When temperatures plunged to life-threatening lows after a massive weekend snowstorm, Emily Klehm didn’t have the luxury of working from home or calling in sick.

After all, more than 140 furry, four-legged animals depend on her organization to stay alive.

“Somebody has to take care of them,” Klehm said. “I guess that puts us in the category of emergency services.”

Klehm, of Glenwood, is the executive director of the South Suburban Humane Society in Chicago Heights, an organization that provides shelter and cares for more than 5,000 cats and dogs per year.

Since early Monday morning, Klehm has been hard at work making sure the animals stay safe.

Given the extreme temperatures, keeping the animals warm was her first priority. Ahead of the storm, Klehm adjusted the shelter’s thermostat. She bumped it up from 60 degrees to 67 degrees, ensuring a toasty environment while the atmosphere outside was so cold the National Weather Service dubbed the area “ChiBeria.”

Staying indoors was especially hard on the shelter’s dogs, who are used to enjoying 15 minutes of outdoor time a day to stretch their legs and use nature’s rest room, Klehm said. None of the dogs has been allowed outside during the spell of arctic temperatures.

“Our general rule of thumb is a dog in a shelter needs at least 15 minutes of exercise a day for their mental stability,” Klehm said. “In this situation, it’s hard to provide that for them.”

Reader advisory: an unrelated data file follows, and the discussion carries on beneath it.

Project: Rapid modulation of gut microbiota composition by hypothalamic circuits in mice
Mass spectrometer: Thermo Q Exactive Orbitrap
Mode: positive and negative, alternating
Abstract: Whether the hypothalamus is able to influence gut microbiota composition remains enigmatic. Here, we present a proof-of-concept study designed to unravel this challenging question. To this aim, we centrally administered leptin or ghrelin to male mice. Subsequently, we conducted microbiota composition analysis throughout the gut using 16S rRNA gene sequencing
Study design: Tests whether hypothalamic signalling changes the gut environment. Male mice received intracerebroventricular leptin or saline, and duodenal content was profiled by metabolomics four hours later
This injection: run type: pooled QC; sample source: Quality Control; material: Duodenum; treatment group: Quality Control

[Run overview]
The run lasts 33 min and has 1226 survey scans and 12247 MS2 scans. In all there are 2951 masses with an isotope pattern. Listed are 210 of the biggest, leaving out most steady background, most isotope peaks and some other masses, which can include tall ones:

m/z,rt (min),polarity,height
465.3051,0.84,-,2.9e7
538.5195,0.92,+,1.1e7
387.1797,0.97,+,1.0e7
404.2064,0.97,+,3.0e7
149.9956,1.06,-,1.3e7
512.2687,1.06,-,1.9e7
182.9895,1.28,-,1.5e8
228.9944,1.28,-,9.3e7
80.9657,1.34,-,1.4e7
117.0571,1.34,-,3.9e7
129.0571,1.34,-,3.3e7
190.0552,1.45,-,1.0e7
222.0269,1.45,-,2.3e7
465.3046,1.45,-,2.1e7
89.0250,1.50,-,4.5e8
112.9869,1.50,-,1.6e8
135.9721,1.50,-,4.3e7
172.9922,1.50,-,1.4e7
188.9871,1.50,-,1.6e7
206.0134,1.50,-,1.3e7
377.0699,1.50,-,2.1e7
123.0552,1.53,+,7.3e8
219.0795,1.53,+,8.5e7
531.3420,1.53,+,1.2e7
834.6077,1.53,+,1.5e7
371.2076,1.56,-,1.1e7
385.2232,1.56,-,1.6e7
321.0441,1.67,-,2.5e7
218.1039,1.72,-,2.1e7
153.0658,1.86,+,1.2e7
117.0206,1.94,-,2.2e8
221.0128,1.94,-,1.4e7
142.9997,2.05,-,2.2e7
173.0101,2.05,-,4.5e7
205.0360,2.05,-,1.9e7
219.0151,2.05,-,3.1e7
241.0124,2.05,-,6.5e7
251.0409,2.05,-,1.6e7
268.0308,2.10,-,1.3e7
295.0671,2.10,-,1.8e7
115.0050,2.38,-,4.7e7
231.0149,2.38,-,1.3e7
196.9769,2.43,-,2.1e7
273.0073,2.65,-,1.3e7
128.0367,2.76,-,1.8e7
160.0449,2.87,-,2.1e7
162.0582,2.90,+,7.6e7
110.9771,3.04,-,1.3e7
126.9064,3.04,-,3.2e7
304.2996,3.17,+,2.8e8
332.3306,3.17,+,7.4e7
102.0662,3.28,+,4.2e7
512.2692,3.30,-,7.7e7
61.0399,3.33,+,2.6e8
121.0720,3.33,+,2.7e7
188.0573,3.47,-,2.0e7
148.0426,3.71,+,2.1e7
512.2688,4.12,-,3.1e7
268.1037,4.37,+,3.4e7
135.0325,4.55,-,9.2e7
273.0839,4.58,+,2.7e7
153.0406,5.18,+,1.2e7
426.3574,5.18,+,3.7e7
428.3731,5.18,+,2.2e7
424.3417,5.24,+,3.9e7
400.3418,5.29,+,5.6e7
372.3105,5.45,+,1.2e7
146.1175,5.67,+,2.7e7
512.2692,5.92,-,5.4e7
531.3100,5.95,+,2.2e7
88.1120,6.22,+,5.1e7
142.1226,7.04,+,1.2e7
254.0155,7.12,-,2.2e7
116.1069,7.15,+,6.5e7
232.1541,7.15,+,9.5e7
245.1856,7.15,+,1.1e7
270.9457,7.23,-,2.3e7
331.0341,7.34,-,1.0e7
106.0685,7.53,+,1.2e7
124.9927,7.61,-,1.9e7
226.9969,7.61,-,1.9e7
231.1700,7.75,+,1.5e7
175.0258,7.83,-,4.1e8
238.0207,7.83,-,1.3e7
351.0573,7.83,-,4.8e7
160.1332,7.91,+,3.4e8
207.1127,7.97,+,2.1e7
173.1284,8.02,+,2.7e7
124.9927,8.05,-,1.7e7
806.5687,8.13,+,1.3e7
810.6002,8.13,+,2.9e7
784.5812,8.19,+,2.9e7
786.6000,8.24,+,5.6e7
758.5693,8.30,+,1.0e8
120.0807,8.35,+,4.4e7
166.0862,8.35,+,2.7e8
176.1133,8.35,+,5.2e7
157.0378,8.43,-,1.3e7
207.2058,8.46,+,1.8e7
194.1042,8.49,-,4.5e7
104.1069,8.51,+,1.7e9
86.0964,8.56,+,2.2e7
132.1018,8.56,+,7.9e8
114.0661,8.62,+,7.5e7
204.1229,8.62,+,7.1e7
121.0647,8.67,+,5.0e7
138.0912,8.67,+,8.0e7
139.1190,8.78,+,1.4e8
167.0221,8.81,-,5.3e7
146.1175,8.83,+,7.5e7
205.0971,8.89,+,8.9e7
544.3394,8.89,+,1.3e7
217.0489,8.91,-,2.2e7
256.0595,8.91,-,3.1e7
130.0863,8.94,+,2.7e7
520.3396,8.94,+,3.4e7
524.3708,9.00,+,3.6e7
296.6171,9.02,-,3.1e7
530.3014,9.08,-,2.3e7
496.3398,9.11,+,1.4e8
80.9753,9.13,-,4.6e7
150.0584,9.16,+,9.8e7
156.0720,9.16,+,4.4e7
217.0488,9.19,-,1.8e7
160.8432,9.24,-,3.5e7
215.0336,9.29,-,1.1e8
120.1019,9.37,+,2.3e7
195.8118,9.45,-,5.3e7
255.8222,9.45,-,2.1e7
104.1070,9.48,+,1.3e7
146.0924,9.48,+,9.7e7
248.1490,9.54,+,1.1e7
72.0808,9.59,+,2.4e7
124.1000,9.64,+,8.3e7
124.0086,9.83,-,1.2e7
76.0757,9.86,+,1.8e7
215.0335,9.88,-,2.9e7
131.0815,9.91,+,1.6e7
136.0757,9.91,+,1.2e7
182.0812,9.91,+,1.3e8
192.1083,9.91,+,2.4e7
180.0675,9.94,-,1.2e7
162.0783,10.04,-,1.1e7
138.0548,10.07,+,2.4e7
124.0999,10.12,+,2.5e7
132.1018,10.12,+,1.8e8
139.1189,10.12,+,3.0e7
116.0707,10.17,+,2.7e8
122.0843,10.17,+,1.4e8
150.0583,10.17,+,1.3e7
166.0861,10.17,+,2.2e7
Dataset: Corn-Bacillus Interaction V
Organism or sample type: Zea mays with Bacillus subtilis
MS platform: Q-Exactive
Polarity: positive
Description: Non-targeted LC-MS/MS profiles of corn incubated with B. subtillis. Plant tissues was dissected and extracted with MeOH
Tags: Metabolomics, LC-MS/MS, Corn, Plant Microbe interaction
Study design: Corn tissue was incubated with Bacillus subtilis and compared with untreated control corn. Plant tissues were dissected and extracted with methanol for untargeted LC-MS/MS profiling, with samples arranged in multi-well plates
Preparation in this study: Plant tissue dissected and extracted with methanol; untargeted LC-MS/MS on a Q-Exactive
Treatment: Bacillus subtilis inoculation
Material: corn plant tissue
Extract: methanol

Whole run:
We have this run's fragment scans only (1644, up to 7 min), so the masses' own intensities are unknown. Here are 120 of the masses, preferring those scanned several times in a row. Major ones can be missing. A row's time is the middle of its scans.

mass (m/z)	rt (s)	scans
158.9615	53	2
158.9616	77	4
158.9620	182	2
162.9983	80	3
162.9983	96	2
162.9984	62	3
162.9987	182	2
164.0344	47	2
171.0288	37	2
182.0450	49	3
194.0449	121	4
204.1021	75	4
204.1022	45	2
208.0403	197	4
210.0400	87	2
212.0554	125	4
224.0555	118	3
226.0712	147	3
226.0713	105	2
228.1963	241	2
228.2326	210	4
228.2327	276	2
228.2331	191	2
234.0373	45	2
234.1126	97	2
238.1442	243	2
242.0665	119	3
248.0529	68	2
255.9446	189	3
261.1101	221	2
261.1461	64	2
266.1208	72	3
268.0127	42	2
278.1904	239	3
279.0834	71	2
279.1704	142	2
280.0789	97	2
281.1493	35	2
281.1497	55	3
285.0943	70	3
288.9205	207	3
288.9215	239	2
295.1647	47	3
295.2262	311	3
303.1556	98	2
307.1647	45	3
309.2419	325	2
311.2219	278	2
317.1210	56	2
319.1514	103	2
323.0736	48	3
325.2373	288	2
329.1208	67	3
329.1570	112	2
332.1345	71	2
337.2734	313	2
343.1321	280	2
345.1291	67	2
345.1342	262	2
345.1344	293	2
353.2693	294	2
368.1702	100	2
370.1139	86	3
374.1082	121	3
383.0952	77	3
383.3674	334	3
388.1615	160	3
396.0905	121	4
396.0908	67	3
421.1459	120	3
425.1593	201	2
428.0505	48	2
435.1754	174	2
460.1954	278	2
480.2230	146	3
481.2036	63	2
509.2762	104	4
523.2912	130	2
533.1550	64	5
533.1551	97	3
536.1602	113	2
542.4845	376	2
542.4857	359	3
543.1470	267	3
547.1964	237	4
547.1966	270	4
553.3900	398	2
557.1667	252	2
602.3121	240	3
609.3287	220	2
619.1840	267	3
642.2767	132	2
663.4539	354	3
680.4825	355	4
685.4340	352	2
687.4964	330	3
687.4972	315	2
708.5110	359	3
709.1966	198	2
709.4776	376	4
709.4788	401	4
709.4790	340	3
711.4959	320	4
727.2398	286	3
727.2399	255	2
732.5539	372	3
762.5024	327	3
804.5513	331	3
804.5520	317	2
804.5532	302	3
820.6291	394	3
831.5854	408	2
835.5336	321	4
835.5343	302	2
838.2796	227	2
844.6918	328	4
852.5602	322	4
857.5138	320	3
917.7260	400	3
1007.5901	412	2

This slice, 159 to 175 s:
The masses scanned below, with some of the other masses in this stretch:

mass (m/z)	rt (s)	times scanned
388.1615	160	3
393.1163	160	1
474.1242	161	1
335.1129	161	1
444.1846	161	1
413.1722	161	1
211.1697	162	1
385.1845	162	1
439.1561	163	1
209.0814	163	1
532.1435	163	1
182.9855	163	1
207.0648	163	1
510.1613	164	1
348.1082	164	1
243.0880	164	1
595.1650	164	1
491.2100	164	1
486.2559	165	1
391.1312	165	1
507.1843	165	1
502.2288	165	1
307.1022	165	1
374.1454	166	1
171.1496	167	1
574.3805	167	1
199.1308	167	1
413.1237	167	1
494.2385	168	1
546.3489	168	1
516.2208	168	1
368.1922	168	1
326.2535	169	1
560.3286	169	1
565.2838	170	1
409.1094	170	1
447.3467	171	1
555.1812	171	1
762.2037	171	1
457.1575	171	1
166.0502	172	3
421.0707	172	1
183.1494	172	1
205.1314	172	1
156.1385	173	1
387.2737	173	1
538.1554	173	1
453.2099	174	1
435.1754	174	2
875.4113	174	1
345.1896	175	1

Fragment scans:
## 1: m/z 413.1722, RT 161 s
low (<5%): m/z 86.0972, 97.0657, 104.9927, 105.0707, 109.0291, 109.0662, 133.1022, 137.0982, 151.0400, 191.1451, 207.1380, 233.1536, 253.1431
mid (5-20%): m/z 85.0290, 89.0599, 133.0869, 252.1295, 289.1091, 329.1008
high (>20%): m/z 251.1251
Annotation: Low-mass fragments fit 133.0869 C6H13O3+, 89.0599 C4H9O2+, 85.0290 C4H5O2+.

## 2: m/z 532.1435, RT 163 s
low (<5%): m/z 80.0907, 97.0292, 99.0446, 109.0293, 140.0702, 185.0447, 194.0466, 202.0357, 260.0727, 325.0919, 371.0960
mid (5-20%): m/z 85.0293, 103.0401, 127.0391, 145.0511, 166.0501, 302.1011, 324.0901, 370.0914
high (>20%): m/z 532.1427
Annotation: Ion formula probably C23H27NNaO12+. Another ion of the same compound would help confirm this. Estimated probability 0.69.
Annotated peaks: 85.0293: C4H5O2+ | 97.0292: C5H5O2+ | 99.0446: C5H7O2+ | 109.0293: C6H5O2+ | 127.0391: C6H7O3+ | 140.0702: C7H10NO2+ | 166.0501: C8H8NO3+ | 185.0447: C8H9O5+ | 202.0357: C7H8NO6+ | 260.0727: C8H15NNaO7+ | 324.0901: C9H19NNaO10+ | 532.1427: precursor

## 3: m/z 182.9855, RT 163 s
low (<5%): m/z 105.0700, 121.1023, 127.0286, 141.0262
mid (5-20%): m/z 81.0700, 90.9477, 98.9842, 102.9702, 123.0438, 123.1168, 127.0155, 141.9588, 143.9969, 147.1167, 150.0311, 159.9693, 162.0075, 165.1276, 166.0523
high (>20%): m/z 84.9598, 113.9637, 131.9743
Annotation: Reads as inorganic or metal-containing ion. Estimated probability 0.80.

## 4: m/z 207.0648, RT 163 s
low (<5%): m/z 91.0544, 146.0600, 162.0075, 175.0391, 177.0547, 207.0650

She said it only takes “a matter of minutes” for the dogs’ paw pads to freeze, making any outdoor time dangerous. Instead, she let all the dogs walk around in the “meet and greet” room, the space within the shelter where veterinarians can look at the pets and where families can interact with animals they are considering adopting.

Using the space as a doggie exercise room required her and the shelter’s two other staffers who showed up on Monday to clean and disinfect the room after each dog used it. With the help of her six-person staff, Klehm said taking all the dogs outside and cleaning their kennels on a day with average weather takes her about four hours. The process took about seven hours Monday.

Making things worse, the animal shelter had two drainage pipes burst during the cold snap — one above the kennel ceiling and one inside the cat isolation room, in a building adjacent to the main shelter.

No animals were affected by the burst pipes. A plumber had been notified, and workers spent hours sopping up the water that had spilled on the floor.

Klehm said she had no problem on Monday driving from her home in Glenwood to the shelter. She even considered driving out in the thick of it on Sunday to make sure all of the shelter’s cats and dogs were safe.

“If I could have gotten out of my driveway, I would have because I was freaking out about the animals here,” Klehm said.